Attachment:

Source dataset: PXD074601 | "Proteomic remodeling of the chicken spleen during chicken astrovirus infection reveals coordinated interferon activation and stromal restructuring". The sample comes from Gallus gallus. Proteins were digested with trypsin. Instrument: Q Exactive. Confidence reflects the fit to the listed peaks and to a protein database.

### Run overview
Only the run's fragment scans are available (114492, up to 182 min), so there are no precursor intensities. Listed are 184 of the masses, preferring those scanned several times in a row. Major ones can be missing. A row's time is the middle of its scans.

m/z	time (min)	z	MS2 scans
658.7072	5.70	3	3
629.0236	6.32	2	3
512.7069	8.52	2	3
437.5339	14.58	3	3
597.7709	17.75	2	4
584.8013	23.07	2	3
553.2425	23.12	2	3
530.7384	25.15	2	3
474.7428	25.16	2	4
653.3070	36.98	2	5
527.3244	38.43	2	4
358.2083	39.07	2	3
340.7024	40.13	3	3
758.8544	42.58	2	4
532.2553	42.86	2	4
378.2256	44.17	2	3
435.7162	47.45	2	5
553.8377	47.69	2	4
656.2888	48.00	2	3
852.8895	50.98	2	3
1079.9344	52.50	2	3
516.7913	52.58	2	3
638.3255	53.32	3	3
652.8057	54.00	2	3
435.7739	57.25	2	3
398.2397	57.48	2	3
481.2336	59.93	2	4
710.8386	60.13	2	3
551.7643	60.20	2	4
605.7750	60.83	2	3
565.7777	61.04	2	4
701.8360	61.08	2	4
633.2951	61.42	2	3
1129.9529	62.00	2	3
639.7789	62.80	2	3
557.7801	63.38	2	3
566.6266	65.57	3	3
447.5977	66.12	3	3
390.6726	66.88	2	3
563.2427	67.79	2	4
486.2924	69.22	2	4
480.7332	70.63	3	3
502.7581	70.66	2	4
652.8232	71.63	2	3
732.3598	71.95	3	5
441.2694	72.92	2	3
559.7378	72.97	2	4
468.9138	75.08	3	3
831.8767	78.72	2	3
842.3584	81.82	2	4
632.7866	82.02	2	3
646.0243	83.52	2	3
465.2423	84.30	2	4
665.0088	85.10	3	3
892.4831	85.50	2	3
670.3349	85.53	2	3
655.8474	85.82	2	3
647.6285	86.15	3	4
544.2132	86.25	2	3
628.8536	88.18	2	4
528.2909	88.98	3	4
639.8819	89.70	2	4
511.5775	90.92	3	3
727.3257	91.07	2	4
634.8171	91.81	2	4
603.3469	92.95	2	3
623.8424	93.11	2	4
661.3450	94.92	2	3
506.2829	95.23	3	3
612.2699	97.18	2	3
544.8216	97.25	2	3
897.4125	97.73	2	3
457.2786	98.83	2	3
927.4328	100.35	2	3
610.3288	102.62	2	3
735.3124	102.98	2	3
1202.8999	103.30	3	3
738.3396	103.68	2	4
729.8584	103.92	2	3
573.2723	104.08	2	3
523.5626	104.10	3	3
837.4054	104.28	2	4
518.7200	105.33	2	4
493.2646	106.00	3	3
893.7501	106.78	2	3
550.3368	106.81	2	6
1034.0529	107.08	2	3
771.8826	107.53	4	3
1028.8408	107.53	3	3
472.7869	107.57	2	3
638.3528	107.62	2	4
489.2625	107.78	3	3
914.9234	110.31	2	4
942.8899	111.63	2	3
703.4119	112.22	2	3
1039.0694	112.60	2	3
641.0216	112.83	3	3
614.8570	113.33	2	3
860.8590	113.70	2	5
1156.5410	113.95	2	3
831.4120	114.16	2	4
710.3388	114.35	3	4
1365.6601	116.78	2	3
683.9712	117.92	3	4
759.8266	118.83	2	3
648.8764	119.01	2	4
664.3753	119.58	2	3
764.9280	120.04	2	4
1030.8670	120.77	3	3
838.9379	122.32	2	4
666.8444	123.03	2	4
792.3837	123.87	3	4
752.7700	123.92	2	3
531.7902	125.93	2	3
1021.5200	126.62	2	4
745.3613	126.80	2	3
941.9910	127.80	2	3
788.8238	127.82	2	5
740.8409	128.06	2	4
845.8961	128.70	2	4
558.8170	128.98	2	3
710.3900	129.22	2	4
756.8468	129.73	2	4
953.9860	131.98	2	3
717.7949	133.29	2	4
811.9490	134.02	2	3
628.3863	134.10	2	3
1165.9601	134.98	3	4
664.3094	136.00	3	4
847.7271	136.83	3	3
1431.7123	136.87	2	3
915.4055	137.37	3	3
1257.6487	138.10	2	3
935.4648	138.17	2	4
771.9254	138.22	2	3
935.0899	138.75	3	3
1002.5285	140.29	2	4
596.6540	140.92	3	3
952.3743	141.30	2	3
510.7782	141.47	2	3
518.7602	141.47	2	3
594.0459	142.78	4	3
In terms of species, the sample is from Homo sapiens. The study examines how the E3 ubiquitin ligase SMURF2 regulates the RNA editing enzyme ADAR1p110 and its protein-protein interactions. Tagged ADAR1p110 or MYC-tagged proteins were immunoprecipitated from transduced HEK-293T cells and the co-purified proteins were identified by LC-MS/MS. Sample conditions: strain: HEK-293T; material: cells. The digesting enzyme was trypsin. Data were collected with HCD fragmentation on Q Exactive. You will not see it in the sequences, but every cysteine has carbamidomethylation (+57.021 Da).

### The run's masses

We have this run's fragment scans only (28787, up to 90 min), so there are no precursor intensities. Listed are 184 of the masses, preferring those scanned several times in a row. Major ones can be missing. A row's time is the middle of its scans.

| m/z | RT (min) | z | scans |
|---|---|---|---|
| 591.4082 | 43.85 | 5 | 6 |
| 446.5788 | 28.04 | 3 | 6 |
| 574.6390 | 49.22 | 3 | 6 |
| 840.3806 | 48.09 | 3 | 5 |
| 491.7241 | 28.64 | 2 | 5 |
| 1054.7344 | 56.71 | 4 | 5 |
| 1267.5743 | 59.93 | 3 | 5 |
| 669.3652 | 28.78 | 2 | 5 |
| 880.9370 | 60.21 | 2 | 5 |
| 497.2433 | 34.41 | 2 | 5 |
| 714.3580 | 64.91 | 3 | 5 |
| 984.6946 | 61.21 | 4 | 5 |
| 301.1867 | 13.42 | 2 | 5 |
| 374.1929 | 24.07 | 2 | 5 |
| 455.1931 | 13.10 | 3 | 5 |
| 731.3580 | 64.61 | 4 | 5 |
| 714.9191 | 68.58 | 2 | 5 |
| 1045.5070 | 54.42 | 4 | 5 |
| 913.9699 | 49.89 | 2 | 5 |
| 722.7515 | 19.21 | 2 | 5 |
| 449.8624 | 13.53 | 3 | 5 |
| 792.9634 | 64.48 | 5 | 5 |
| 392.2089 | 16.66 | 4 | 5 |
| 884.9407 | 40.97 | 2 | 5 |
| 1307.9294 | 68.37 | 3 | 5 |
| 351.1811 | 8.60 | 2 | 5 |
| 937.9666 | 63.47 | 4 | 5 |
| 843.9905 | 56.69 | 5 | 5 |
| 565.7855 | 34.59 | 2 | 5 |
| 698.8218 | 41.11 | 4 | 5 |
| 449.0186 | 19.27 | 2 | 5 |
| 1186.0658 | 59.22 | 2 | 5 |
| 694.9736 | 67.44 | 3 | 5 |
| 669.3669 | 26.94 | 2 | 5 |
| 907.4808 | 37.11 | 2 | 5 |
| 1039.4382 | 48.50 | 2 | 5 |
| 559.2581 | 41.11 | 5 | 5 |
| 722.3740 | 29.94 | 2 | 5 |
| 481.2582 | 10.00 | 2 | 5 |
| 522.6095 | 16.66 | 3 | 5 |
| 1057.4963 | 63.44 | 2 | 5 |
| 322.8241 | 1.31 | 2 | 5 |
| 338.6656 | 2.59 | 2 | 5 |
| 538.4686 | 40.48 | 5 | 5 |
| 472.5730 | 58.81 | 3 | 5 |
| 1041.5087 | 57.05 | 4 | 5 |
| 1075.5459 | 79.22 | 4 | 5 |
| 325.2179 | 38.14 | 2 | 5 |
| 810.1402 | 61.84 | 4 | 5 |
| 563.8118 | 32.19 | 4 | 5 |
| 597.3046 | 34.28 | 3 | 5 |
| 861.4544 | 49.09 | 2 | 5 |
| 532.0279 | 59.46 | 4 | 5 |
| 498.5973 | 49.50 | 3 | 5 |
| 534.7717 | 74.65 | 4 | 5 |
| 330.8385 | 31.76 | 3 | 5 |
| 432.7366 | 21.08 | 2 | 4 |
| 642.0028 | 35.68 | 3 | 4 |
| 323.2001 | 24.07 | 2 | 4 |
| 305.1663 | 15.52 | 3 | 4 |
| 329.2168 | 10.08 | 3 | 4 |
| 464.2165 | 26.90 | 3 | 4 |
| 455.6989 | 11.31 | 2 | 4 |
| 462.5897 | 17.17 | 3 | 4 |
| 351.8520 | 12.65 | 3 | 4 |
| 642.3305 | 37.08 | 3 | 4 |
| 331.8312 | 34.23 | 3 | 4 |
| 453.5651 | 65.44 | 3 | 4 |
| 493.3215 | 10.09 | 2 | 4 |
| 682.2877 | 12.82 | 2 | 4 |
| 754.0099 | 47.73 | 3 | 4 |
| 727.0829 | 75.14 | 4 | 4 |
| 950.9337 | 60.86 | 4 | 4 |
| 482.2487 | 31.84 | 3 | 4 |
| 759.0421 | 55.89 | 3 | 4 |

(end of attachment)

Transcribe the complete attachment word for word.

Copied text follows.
Source dataset: PXD074601 | "Proteomic remodeling of the chicken spleen during chicken astrovirus infection reveals coordinated interferon activation and stromal restructuring". The sample comes from Gallus gallus. Proteins were digested with trypsin. Instrument: Q Exactive. Confidence reflects the fit to the listed peaks and to a protein database.

### Run overview
Only the run's fragment scans are available (114492, up to 182 min), so there are no precursor intensities. Listed are 184 of the masses, preferring those scanned several times in a row. Major ones can be missing. A row's time is the middle of its scans.

m/z	time (min)	z	MS2 scans
658.7072	5.70	3	3
629.0236	6.32	2	3
512.7069	8.52	2	3
437.5339	14.58	3	3
597.7709	17.75	2	4
584.8013	23.07	2	3
553.2425	23.12	2	3
530.7384	25.15	2	3
474.7428	25.16	2	4
653.3070	36.98	2	5
527.3244	38.43	2	4
358.2083	39.07	2	3
340.7024	40.13	3	3
758.8544	42.58	2	4
532.2553	42.86	2	4
378.2256	44.17	2	3
435.7162	47.45	2	5
553.8377	47.69	2	4
656.2888	48.00	2	3
852.8895	50.98	2	3
1079.9344	52.50	2	3
516.7913	52.58	2	3
638.3255	53.32	3	3
652.8057	54.00	2	3
435.7739	57.25	2	3
398.2397	57.48	2	3
481.2336	59.93	2	4
710.8386	60.13	2	3
551.7643	60.20	2	4
605.7750	60.83	2	3
565.7777	61.04	2	4
701.8360	61.08	2	4
633.2951	61.42	2	3
1129.9529	62.00	2	3
639.7789	62.80	2	3
557.7801	63.38	2	3
566.6266	65.57	3	3
447.5977	66.12	3	3
390.6726	66.88	2	3
563.2427	67.79	2	4
486.2924	69.22	2	4
480.7332	70.63	3	3
502.7581	70.66	2	4
652.8232	71.63	2	3
732.3598	71.95	3	5
441.2694	72.92	2	3
559.7378	72.97	2	4
468.9138	75.08	3	3
831.8767	78.72	2	3
842.3584	81.82	2	4
632.7866	82.02	2	3
646.0243	83.52	2	3
465.2423	84.30	2	4
665.0088	85.10	3	3
892.4831	85.50	2	3
670.3349	85.53	2	3
655.8474	85.82	2	3
647.6285	86.15	3	4
544.2132	86.25	2	3
628.8536	88.18	2	4
528.2909	88.98	3	4
639.8819	89.70	2	4
511.5775	90.92	3	3
727.3257	91.07	2	4
634.8171	91.81	2	4
603.3469	92.95	2	3
623.8424	93.11	2	4
661.3450	94.92	2	3
506.2829	95.23	3	3
612.2699	97.18	2	3
544.8216	97.25	2	3
897.4125	97.73	2	3
457.2786	98.83	2	3
927.4328	100.35	2	3
610.3288	102.62	2	3
735.3124	102.98	2	3
1202.8999	103.30	3	3
738.3396	103.68	2	4
729.8584	103.92	2	3
573.2723	104.08	2	3
523.5626	104.10	3	3
837.4054	104.28	2	4
518.7200	105.33	2	4
493.2646	106.00	3	3
893.7501	106.78	2	3
550.3368	106.81	2	6
1034.0529	107.08	2	3
771.8826	107.53	4	3
1028.8408	107.53	3	3
472.7869	107.57	2	3
638.3528	107.62	2	4
489.2625	107.78	3	3
914.9234	110.31	2	4
942.8899	111.63	2	3
703.4119	112.22	2	3
1039.0694	112.60	2	3
641.0216	112.83	3	3
614.8570	113.33	2	3
860.8590	113.70	2	5
1156.5410	113.95	2	3
831.4120	114.16	2	4
710.3388	114.35	3	4
1365.6601	116.78	2	3
683.9712	117.92	3	4
759.8266	118.83	2	3
648.8764	119.01	2	4
664.3753	119.58	2	3
764.9280	120.04	2	4
1030.8670	120.77	3	3
838.9379	122.32	2	4
666.8444	123.03	2	4
792.3837	123.87	3	4
752.7700	123.92	2	3
531.7902	125.93	2	3
1021.5200	126.62	2	4
745.3613	126.80	2	3
941.9910	127.80	2	3
788.8238	127.82	2	5
740.8409	128.06	2	4
845.8961	128.70	2	4
558.8170	128.98	2	3
710.3900	129.22	2	4
756.8468	129.73	2	4
953.9860	131.98	2	3
717.7949	133.29	2	4
811.9490	134.02	2	3
628.3863	134.10	2	3
1165.9601	134.98	3	4
664.3094	136.00	3	4
847.7271	136.83	3	3
1431.7123	136.87	2	3
915.4055	137.37	3	3
1257.6487	138.10	2	3
935.4648	138.17	2	4
771.9254	138.22	2	3
935.0899	138.75	3	3
1002.5285	140.29	2	4
596.6540	140.92	3	3
952.3743	141.30	2	3
510.7782	141.47	2	3
518.7602	141.47	2	3
594.0459	142.78	4	3
In terms of species, the sample is from Homo sapiens. The study examines how the E3 ubiquitin ligase SMURF2 regulates the RNA editing enzyme ADAR1p110 and its protein-protein interactions. Tagged ADAR1p110 or MYC-tagged proteins were immunoprecipitated from transduced HEK-293T cells and the co-purified proteins were identified by LC-MS/MS. Sample conditions: strain: HEK-293T; material: cells. The digesting enzyme was trypsin. Data were collected with HCD fragmentation on Q Exactive. You will not see it in the sequences, but every cysteine has carbamidomethylation (+57.021 Da).

### The run's masses

We have this run's fragment scans only (28787, up to 90 min), so there are no precursor intensities. Listed are 184 of the masses, preferring those scanned several times in a row. Major ones can be missing. A row's time is the middle of its scans.

| m/z | RT (min) | z | scans |
|---|---|---|---|
| 591.4082 | 43.85 | 5 | 6 |
| 446.5788 | 28.04 | 3 | 6 |
| 574.6390 | 49.22 | 3 | 6 |
| 840.3806 | 48.09 | 3 | 5 |
| 491.7241 | 28.64 | 2 | 5 |
| 1054.7344 | 56.71 | 4 | 5 |
| 1267.5743 | 59.93 | 3 | 5 |
| 669.3652 | 28.78 | 2 | 5 |
| 880.9370 | 60.21 | 2 | 5 |
| 497.2433 | 34.41 | 2 | 5 |
| 714.3580 | 64.91 | 3 | 5 |
| 984.6946 | 61.21 | 4 | 5 |
| 301.1867 | 13.42 | 2 | 5 |
| 374.1929 | 24.07 | 2 | 5 |
| 455.1931 | 13.10 | 3 | 5 |
| 731.3580 | 64.61 | 4 | 5 |
| 714.9191 | 68.58 | 2 | 5 |
| 1045.5070 | 54.42 | 4 | 5 |
| 913.9699 | 49.89 | 2 | 5 |
| 722.7515 | 19.21 | 2 | 5 |
| 449.8624 | 13.53 | 3 | 5 |
| 792.9634 | 64.48 | 5 | 5 |
| 392.2089 | 16.66 | 4 | 5 |
| 884.9407 | 40.97 | 2 | 5 |
| 1307.9294 | 68.37 | 3 | 5 |
| 351.1811 | 8.60 | 2 | 5 |
| 937.9666 | 63.47 | 4 | 5 |
| 843.9905 | 56.69 | 5 | 5 |
| 565.7855 | 34.59 | 2 | 5 |
| 698.8218 | 41.11 | 4 | 5 |
| 449.0186 | 19.27 | 2 | 5 |
| 1186.0658 | 59.22 | 2 | 5 |
| 694.9736 | 67.44 | 3 | 5 |
| 669.3669 | 26.94 | 2 | 5 |
| 907.4808 | 37.11 | 2 | 5 |
| 1039.4382 | 48.50 | 2 | 5 |
| 559.2581 | 41.11 | 5 | 5 |
| 722.3740 | 29.94 | 2 | 5 |
| 481.2582 | 10.00 | 2 | 5 |
| 522.6095 | 16.66 | 3 | 5 |
| 1057.4963 | 63.44 | 2 | 5 |
| 322.8241 | 1.31 | 2 | 5 |
| 338.6656 | 2.59 | 2 | 5 |
| 538.4686 | 40.48 | 5 | 5 |
| 472.5730 | 58.81 | 3 | 5 |
| 1041.5087 | 57.05 | 4 | 5 |
| 1075.5459 | 79.22 | 4 | 5 |
| 325.2179 | 38.14 | 2 | 5 |
| 810.1402 | 61.84 | 4 | 5 |
| 563.8118 | 32.19 | 4 | 5 |
| 597.3046 | 34.28 | 3 | 5 |
| 861.4544 | 49.09 | 2 | 5 |
| 532.0279 | 59.46 | 4 | 5 |
| 498.5973 | 49.50 | 3 | 5 |
| 534.7717 | 74.65 | 4 | 5 |
| 330.8385 | 31.76 | 3 | 5 |
| 432.7366 | 21.08 | 2 | 4 |
| 642.0028 | 35.68 | 3 | 4 |
| 323.2001 | 24.07 | 2 | 4 |
| 305.1663 | 15.52 | 3 | 4 |
| 329.2168 | 10.08 | 3 | 4 |
| 464.2165 | 26.90 | 3 | 4 |
| 455.6989 | 11.31 | 2 | 4 |
| 462.5897 | 17.17 | 3 | 4 |
| 351.8520 | 12.65 | 3 | 4 |
| 642.3305 | 37.08 | 3 | 4 |
| 331.8312 | 34.23 | 3 | 4 |
| 453.5651 | 65.44 | 3 | 4 |
| 493.3215 | 10.09 | 2 | 4 |
| 682.2877 | 12.82 | 2 | 4 |
| 754.0099 | 47.73 | 3 | 4 |
| 727.0829 | 75.14 | 4 | 4 |
| 950.9337 | 60.86 | 4 | 4 |
| 482.2487 | 31.84 | 3 | 4 |
| 759.0421 | 55.89 | 3 | 4 |